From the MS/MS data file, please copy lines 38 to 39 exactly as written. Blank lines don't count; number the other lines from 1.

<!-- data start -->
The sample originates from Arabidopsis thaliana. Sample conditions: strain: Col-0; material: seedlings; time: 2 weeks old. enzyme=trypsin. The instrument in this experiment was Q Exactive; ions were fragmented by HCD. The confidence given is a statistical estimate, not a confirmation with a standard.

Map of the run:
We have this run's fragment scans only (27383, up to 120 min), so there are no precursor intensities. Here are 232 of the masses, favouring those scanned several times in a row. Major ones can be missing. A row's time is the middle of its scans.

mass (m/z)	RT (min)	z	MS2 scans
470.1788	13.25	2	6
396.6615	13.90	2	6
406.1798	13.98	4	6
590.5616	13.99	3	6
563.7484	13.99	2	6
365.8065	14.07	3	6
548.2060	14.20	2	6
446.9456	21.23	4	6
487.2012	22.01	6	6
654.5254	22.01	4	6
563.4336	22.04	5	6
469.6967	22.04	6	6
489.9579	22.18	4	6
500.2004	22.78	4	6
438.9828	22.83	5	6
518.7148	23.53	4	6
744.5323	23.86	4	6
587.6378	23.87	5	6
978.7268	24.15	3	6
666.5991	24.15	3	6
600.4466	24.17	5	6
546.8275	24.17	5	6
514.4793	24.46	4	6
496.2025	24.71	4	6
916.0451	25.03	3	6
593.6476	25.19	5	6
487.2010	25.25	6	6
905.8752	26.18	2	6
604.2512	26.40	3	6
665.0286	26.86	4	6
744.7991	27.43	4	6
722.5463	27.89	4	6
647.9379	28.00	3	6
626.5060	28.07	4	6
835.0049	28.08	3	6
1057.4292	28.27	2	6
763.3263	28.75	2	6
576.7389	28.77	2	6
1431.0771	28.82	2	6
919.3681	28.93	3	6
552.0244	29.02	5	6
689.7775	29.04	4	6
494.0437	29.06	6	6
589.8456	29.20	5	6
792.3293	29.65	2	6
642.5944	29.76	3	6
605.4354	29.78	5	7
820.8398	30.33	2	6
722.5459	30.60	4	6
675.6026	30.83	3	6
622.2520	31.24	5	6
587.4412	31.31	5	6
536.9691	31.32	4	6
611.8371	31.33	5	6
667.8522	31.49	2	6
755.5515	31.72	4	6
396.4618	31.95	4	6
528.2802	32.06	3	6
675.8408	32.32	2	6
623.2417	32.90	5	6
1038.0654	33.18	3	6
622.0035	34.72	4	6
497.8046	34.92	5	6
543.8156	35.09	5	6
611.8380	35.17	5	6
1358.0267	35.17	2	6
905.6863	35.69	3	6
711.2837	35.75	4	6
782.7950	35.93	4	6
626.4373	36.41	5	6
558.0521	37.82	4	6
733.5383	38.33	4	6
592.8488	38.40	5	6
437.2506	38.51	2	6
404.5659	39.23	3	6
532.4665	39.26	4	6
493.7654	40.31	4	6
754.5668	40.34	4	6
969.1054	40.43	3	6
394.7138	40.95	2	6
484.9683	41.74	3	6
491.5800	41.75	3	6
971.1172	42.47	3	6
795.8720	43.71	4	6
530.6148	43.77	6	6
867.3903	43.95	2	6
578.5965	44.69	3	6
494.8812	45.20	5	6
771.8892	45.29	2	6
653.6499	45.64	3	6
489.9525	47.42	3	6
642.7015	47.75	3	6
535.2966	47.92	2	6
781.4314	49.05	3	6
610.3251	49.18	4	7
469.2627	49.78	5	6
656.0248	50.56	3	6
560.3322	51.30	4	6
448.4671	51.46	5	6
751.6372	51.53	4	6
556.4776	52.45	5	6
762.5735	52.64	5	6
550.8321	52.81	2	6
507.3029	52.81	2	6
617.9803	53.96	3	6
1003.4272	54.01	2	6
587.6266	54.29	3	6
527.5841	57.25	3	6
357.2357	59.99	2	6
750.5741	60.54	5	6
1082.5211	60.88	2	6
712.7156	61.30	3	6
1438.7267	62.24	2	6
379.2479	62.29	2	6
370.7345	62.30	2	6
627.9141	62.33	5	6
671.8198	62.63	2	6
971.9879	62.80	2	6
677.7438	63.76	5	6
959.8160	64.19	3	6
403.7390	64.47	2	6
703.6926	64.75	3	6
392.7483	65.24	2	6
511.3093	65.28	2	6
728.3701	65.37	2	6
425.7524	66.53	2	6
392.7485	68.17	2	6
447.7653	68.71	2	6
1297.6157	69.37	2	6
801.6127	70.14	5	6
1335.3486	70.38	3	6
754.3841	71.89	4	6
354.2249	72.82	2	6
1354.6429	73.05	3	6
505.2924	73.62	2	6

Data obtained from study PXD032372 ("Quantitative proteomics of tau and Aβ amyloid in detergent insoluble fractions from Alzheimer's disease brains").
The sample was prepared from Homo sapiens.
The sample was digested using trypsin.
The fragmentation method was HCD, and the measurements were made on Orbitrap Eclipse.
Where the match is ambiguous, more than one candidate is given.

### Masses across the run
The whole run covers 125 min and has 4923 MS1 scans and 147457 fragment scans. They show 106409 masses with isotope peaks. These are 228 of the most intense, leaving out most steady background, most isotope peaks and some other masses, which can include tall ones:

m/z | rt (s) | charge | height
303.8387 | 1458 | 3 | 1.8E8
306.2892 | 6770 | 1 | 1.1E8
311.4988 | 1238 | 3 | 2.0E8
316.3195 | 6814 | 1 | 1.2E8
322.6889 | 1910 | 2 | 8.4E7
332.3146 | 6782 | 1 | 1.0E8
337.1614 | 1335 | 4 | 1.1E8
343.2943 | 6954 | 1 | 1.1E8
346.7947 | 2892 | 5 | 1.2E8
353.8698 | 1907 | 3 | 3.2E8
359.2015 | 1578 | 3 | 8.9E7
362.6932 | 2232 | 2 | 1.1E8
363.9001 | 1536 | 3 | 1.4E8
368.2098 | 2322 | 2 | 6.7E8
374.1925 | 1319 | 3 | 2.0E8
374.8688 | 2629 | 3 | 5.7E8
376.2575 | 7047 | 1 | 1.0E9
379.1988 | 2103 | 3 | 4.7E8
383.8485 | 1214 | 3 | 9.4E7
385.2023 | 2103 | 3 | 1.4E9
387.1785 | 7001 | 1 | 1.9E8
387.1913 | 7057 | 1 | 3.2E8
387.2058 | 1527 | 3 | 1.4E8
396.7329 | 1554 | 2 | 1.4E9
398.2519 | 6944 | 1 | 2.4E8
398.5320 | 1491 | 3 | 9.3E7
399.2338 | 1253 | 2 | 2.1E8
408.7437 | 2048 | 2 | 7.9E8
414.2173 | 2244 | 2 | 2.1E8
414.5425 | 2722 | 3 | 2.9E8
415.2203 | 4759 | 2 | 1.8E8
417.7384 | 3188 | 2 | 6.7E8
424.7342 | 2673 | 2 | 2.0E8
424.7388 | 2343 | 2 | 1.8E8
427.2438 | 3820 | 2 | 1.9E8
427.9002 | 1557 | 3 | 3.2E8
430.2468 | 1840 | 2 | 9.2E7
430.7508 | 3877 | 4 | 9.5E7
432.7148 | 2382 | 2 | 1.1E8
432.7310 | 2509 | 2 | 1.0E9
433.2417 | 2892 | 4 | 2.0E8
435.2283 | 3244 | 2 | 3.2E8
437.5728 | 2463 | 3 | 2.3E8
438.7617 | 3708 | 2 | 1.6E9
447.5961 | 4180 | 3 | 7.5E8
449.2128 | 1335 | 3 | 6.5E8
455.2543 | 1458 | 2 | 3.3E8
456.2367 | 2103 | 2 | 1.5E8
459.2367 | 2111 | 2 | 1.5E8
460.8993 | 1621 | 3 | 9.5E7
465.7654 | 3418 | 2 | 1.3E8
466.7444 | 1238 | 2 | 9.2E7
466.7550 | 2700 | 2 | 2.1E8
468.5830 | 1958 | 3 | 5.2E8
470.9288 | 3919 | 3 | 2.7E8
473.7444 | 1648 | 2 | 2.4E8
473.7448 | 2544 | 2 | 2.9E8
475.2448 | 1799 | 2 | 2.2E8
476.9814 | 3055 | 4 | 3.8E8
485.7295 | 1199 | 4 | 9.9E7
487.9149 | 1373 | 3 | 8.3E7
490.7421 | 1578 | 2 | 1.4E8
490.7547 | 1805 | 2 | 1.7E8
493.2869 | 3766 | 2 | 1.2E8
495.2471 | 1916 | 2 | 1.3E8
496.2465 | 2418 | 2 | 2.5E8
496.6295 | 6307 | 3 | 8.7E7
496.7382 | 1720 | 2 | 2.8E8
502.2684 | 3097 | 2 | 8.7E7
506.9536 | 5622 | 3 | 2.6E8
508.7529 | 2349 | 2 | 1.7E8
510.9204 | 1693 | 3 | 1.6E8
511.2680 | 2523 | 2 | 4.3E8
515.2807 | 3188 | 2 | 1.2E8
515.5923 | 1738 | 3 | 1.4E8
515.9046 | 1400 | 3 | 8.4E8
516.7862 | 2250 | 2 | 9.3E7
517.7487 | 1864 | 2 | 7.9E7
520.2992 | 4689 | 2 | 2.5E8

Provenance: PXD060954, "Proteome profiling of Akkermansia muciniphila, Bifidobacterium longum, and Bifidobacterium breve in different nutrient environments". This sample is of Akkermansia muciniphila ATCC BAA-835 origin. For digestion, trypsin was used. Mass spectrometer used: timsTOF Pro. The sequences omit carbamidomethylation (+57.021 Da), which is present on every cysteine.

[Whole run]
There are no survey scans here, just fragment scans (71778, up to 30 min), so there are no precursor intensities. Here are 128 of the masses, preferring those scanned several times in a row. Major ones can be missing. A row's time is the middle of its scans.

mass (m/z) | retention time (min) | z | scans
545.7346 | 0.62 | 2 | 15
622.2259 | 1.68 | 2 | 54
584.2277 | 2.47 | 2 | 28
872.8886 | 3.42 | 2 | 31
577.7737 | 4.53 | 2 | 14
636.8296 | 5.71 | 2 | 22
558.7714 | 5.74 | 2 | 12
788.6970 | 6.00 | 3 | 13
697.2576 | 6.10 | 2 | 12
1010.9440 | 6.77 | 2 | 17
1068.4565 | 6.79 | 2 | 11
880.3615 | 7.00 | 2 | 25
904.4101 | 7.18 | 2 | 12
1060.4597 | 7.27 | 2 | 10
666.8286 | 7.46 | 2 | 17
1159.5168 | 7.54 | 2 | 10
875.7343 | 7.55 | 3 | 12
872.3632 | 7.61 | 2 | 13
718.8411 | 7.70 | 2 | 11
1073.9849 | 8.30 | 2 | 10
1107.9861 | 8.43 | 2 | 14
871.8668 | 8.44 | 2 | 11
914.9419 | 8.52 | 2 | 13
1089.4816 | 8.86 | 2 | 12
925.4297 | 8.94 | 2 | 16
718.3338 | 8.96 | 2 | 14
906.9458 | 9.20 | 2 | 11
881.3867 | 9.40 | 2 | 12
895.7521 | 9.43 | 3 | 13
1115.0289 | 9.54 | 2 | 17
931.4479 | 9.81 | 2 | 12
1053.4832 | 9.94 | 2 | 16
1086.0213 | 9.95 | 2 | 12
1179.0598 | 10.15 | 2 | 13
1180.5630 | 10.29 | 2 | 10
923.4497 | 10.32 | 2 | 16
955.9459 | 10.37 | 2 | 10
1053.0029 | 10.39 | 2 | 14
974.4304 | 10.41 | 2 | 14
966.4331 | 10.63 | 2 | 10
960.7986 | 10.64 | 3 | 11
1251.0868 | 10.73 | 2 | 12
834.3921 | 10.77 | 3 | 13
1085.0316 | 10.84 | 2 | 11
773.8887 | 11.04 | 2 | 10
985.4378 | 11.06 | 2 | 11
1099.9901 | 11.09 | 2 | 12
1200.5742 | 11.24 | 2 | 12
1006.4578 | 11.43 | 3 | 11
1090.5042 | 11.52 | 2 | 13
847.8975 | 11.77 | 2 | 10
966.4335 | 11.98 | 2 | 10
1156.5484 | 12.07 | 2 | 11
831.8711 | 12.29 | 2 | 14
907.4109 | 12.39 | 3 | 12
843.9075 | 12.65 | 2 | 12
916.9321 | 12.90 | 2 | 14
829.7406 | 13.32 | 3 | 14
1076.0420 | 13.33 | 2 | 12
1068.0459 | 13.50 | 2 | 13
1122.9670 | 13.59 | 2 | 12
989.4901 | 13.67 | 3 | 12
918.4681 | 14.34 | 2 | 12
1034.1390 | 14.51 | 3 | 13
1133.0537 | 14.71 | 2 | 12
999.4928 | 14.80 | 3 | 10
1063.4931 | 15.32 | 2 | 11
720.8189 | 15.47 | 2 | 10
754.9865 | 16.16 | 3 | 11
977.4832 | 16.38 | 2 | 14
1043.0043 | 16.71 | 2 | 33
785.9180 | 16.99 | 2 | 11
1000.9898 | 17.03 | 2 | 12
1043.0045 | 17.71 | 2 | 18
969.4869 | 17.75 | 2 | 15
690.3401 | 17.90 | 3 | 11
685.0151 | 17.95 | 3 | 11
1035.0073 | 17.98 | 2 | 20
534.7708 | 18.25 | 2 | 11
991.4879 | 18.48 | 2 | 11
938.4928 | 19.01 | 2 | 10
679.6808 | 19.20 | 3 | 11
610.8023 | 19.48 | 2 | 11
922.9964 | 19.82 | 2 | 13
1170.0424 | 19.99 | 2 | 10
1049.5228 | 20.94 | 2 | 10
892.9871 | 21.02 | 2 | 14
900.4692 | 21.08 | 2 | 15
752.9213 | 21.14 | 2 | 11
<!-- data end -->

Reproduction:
626.5060	28.07	4	6
835.0049	28.08	3	6